Younger pupils can focus on how they know the book is set in the past. How are the lives of the historical characters different to their own? Do some research and talk about where people lived, what they ate, what they worked as etc in the historical period that you are looking at.

Useful texts:
Theresa Breslin’s The Rasputin Dagger (see p.17 in the Schools brochure) is a thrilling historical fiction set during the Russian Revolution.

Emma Carroll’s Letters from the Lighthouse (see p.32 in the Schools brochure) is an evocative Second World War Drama.

Part Four – See the Real Thing! Visit a museum or historical site.

Whether your book is set in the Middle Ages, the Russian Revolution or the Second World War, you should be able to find real artefacts in your local museum. Why not plan a visit? National Museums Scotland offer a whole programme of events and resources for all ages (other museums also available!)

We asked Sarah Cowie, Learning Officer at National Museums Scotland, for her top tips on making the most of your visit to a museum:

Literacy – Ask each pupil to write a letter to the museum before or after your visit. This can be used to establish some key words and phrases from your topic, as well as to practise creating and laying out text.

Numeracy – Practise timelines. Get each pupil to create an individual timeline based on their own life, then create a large scale version for the historical period for your classroom wall. You can add to this as you find out more about your topic.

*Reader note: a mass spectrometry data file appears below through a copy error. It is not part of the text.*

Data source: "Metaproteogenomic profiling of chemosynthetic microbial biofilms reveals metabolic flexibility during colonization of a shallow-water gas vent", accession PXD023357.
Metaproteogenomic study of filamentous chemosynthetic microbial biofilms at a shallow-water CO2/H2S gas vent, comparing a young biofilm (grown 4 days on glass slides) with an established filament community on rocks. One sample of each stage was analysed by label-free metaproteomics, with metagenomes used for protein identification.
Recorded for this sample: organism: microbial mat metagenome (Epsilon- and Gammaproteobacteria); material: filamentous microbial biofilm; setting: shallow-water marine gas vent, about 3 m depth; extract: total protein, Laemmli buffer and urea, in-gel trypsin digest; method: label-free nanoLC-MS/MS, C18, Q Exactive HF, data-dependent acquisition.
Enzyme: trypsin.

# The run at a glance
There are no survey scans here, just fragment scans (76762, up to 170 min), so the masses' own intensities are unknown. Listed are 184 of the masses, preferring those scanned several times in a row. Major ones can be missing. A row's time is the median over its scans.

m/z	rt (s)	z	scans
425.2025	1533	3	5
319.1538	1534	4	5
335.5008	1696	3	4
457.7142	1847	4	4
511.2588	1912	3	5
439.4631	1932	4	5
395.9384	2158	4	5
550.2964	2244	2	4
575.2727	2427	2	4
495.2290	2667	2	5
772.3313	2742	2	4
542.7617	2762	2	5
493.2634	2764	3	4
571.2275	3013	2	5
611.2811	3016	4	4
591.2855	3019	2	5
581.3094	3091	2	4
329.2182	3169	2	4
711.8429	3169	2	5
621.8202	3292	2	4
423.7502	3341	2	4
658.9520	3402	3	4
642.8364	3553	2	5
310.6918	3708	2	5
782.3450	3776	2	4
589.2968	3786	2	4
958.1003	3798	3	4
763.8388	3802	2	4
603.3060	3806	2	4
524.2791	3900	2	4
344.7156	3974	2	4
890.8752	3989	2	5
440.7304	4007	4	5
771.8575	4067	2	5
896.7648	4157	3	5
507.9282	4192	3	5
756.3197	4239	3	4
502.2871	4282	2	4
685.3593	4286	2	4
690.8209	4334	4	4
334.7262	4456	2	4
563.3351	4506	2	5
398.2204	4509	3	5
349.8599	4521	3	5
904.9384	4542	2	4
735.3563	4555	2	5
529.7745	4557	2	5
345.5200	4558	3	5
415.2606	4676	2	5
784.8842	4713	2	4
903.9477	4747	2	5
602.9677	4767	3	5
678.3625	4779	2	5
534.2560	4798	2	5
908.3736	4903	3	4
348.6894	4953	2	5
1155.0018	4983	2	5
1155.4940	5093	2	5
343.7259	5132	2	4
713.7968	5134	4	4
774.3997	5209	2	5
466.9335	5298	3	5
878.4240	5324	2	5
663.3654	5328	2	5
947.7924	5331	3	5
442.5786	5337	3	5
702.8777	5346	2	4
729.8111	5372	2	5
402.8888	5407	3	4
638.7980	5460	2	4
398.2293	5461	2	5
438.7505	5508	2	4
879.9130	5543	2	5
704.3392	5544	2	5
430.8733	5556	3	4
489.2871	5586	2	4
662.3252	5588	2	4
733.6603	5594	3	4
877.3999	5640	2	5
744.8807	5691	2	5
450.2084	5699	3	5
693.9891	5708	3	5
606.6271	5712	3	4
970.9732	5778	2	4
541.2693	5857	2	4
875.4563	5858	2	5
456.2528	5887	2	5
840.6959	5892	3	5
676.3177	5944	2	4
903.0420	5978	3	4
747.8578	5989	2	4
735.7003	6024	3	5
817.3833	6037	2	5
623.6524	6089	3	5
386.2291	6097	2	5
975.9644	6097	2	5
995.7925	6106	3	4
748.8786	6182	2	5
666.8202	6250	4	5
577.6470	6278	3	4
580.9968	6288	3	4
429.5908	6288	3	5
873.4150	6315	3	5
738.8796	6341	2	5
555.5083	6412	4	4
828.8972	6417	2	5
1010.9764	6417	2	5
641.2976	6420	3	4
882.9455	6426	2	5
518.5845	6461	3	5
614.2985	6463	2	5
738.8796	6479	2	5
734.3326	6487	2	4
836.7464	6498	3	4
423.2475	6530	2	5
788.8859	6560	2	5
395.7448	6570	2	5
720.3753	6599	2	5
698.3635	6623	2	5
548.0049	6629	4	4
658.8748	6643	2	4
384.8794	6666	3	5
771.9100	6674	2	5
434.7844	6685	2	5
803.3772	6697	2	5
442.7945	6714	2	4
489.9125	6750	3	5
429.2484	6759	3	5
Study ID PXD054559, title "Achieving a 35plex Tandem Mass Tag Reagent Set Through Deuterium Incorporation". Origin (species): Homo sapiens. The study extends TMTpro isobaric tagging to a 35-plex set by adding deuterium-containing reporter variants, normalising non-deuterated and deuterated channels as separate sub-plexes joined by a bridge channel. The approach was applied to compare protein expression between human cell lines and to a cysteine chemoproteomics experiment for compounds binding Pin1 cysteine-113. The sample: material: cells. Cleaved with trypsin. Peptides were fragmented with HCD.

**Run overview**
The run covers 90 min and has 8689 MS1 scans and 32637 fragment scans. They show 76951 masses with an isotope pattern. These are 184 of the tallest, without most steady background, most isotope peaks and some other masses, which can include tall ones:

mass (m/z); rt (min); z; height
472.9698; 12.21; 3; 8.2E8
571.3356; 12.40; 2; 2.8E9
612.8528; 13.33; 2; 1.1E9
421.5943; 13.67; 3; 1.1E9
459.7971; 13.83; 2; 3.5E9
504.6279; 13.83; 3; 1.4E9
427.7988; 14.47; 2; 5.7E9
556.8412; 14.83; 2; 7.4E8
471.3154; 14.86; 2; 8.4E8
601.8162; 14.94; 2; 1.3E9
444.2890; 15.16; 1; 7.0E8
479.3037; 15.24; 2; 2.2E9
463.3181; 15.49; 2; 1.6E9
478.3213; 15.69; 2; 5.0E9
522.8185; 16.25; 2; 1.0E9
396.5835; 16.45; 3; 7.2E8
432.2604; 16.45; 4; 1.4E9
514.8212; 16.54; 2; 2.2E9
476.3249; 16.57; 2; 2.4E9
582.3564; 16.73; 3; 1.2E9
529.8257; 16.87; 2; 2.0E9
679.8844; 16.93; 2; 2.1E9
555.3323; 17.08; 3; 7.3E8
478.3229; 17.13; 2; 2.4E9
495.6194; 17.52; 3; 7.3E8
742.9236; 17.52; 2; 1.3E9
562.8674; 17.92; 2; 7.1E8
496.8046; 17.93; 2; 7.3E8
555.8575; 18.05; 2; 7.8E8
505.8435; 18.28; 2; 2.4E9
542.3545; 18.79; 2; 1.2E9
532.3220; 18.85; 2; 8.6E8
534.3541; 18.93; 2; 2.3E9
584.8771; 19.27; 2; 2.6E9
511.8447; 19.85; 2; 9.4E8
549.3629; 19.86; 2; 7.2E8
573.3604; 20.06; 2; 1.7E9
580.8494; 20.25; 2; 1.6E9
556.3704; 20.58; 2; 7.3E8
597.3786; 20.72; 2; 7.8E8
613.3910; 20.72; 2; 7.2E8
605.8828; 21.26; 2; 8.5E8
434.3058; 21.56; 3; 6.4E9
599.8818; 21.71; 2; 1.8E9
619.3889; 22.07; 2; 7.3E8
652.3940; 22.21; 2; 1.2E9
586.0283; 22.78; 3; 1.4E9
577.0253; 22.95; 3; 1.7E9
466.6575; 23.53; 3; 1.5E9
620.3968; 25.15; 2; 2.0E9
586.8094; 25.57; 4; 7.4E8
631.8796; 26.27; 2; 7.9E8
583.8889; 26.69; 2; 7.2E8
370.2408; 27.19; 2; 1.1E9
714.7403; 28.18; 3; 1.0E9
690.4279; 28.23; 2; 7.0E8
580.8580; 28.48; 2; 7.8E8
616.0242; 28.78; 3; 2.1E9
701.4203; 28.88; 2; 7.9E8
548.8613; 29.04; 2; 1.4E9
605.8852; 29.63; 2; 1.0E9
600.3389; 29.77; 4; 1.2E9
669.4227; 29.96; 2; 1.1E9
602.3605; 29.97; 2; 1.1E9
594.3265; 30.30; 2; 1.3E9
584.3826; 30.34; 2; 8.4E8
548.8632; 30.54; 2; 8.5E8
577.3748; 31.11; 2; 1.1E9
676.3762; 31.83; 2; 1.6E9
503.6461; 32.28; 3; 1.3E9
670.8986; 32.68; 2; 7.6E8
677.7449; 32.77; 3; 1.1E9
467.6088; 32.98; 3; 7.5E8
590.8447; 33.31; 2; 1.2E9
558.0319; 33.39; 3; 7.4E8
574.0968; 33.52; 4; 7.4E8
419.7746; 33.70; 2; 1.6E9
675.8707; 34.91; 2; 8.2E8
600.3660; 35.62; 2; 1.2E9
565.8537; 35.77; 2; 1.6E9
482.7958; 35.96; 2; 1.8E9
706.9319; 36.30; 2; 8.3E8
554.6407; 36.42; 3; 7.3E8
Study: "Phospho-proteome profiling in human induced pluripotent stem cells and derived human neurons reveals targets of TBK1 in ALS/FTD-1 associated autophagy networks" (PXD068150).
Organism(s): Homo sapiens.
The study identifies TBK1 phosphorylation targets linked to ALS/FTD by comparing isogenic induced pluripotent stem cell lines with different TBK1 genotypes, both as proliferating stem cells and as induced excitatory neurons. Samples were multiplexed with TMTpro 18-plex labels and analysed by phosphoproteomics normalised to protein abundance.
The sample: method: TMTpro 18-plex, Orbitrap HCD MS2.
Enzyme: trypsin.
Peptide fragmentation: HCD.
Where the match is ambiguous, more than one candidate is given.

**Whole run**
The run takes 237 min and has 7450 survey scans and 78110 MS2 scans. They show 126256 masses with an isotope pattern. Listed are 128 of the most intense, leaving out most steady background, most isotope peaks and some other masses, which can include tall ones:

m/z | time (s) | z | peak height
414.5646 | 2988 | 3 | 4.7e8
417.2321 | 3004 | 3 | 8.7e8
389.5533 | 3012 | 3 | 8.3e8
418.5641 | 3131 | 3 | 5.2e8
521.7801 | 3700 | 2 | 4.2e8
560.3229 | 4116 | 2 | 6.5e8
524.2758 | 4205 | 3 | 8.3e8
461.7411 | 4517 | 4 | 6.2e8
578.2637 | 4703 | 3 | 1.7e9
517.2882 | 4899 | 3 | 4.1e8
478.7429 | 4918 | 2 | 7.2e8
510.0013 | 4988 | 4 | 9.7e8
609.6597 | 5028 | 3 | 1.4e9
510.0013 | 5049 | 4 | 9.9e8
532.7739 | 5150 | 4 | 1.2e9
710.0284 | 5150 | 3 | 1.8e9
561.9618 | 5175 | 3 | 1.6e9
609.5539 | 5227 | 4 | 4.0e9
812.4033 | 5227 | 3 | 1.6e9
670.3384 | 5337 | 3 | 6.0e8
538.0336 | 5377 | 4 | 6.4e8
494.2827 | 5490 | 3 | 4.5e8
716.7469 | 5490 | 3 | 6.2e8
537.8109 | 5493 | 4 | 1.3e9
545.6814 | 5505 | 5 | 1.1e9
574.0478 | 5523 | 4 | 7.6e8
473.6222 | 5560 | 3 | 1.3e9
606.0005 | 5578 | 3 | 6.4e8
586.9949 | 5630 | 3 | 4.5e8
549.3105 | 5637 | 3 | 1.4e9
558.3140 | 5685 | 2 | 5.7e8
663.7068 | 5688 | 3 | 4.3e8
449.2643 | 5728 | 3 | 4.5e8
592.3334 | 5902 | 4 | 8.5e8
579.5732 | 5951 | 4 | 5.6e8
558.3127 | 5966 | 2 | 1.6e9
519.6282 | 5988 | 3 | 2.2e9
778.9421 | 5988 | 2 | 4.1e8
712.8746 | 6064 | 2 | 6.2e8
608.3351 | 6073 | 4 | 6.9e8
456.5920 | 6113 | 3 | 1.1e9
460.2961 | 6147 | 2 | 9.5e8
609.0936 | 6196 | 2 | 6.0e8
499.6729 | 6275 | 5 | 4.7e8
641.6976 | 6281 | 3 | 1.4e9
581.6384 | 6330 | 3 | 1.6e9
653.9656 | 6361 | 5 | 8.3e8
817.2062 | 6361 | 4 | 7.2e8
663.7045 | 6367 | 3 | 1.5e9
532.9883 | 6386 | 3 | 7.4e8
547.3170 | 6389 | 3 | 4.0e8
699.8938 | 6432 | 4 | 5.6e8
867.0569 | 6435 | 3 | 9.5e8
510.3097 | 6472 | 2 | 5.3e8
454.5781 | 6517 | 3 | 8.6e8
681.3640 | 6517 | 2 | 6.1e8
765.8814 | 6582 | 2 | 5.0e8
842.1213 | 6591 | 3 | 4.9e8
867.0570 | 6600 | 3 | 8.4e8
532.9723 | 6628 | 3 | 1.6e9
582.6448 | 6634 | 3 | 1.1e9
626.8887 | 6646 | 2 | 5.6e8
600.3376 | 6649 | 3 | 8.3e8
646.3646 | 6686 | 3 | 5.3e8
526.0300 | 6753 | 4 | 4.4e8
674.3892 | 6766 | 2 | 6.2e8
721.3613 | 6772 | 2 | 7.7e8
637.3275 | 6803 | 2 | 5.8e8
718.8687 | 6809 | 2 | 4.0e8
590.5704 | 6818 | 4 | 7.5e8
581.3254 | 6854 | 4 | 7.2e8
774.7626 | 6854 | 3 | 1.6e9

Social Studies – Ask pupils to use maps to plan how you are going to get to the museum and, once in the museum, how to find the area you’re interested in exploring that relates to your topic.

Sciences – Experiment with materials. Discover why some objects in the museum don’t look new, and find out how museums take care of their objects. In the museum, look for objects that are kept in darker spaces, under cover, or are only on display for a short while. Then experiment with leaving different materials in daylight and see what impact it has on them. You could also take some different materials (wood, plastic, metal, fabric) to see what happens to objects when they are left in different environments – buried outside, kept underwater, or wrapped up safely in your classroom cupboard. Now compare these to some of the objects in the museum that have been found by archaeologists in different places.

Create your own classroom museum – A fantastic way of engaging pupils and a perfect way to share learning with the wider community. Make or collect your own objects, write your own labels and information panels, run your own enterprising museum shop or café, translate some of your text into an additional language, and take on the roles of different jobs within the museum when parents come to visit.

Useful texts:
Mike Nicholson’s Museum Mystery Squad series (see p.39 in the Schools brochure) sees a group of friends solving mysteries in a museum, showing how museums can be tons of fun.

Further information:

You can find more information on all of our historical fiction schools events in our 2017 Schools brochure.

Our Career-long Professional Learning events also aim to give you inspiring new ideas to try out in the classroom. Why not come along to the following event:

Building on Author Events (17 August) – Literacy specialist Georgi Gill shares tips and ideas for activities to help you harness the enthusiasm of your pupils and maintain momentum when you’re back in the classroom.

More information on our CPL events can be found here: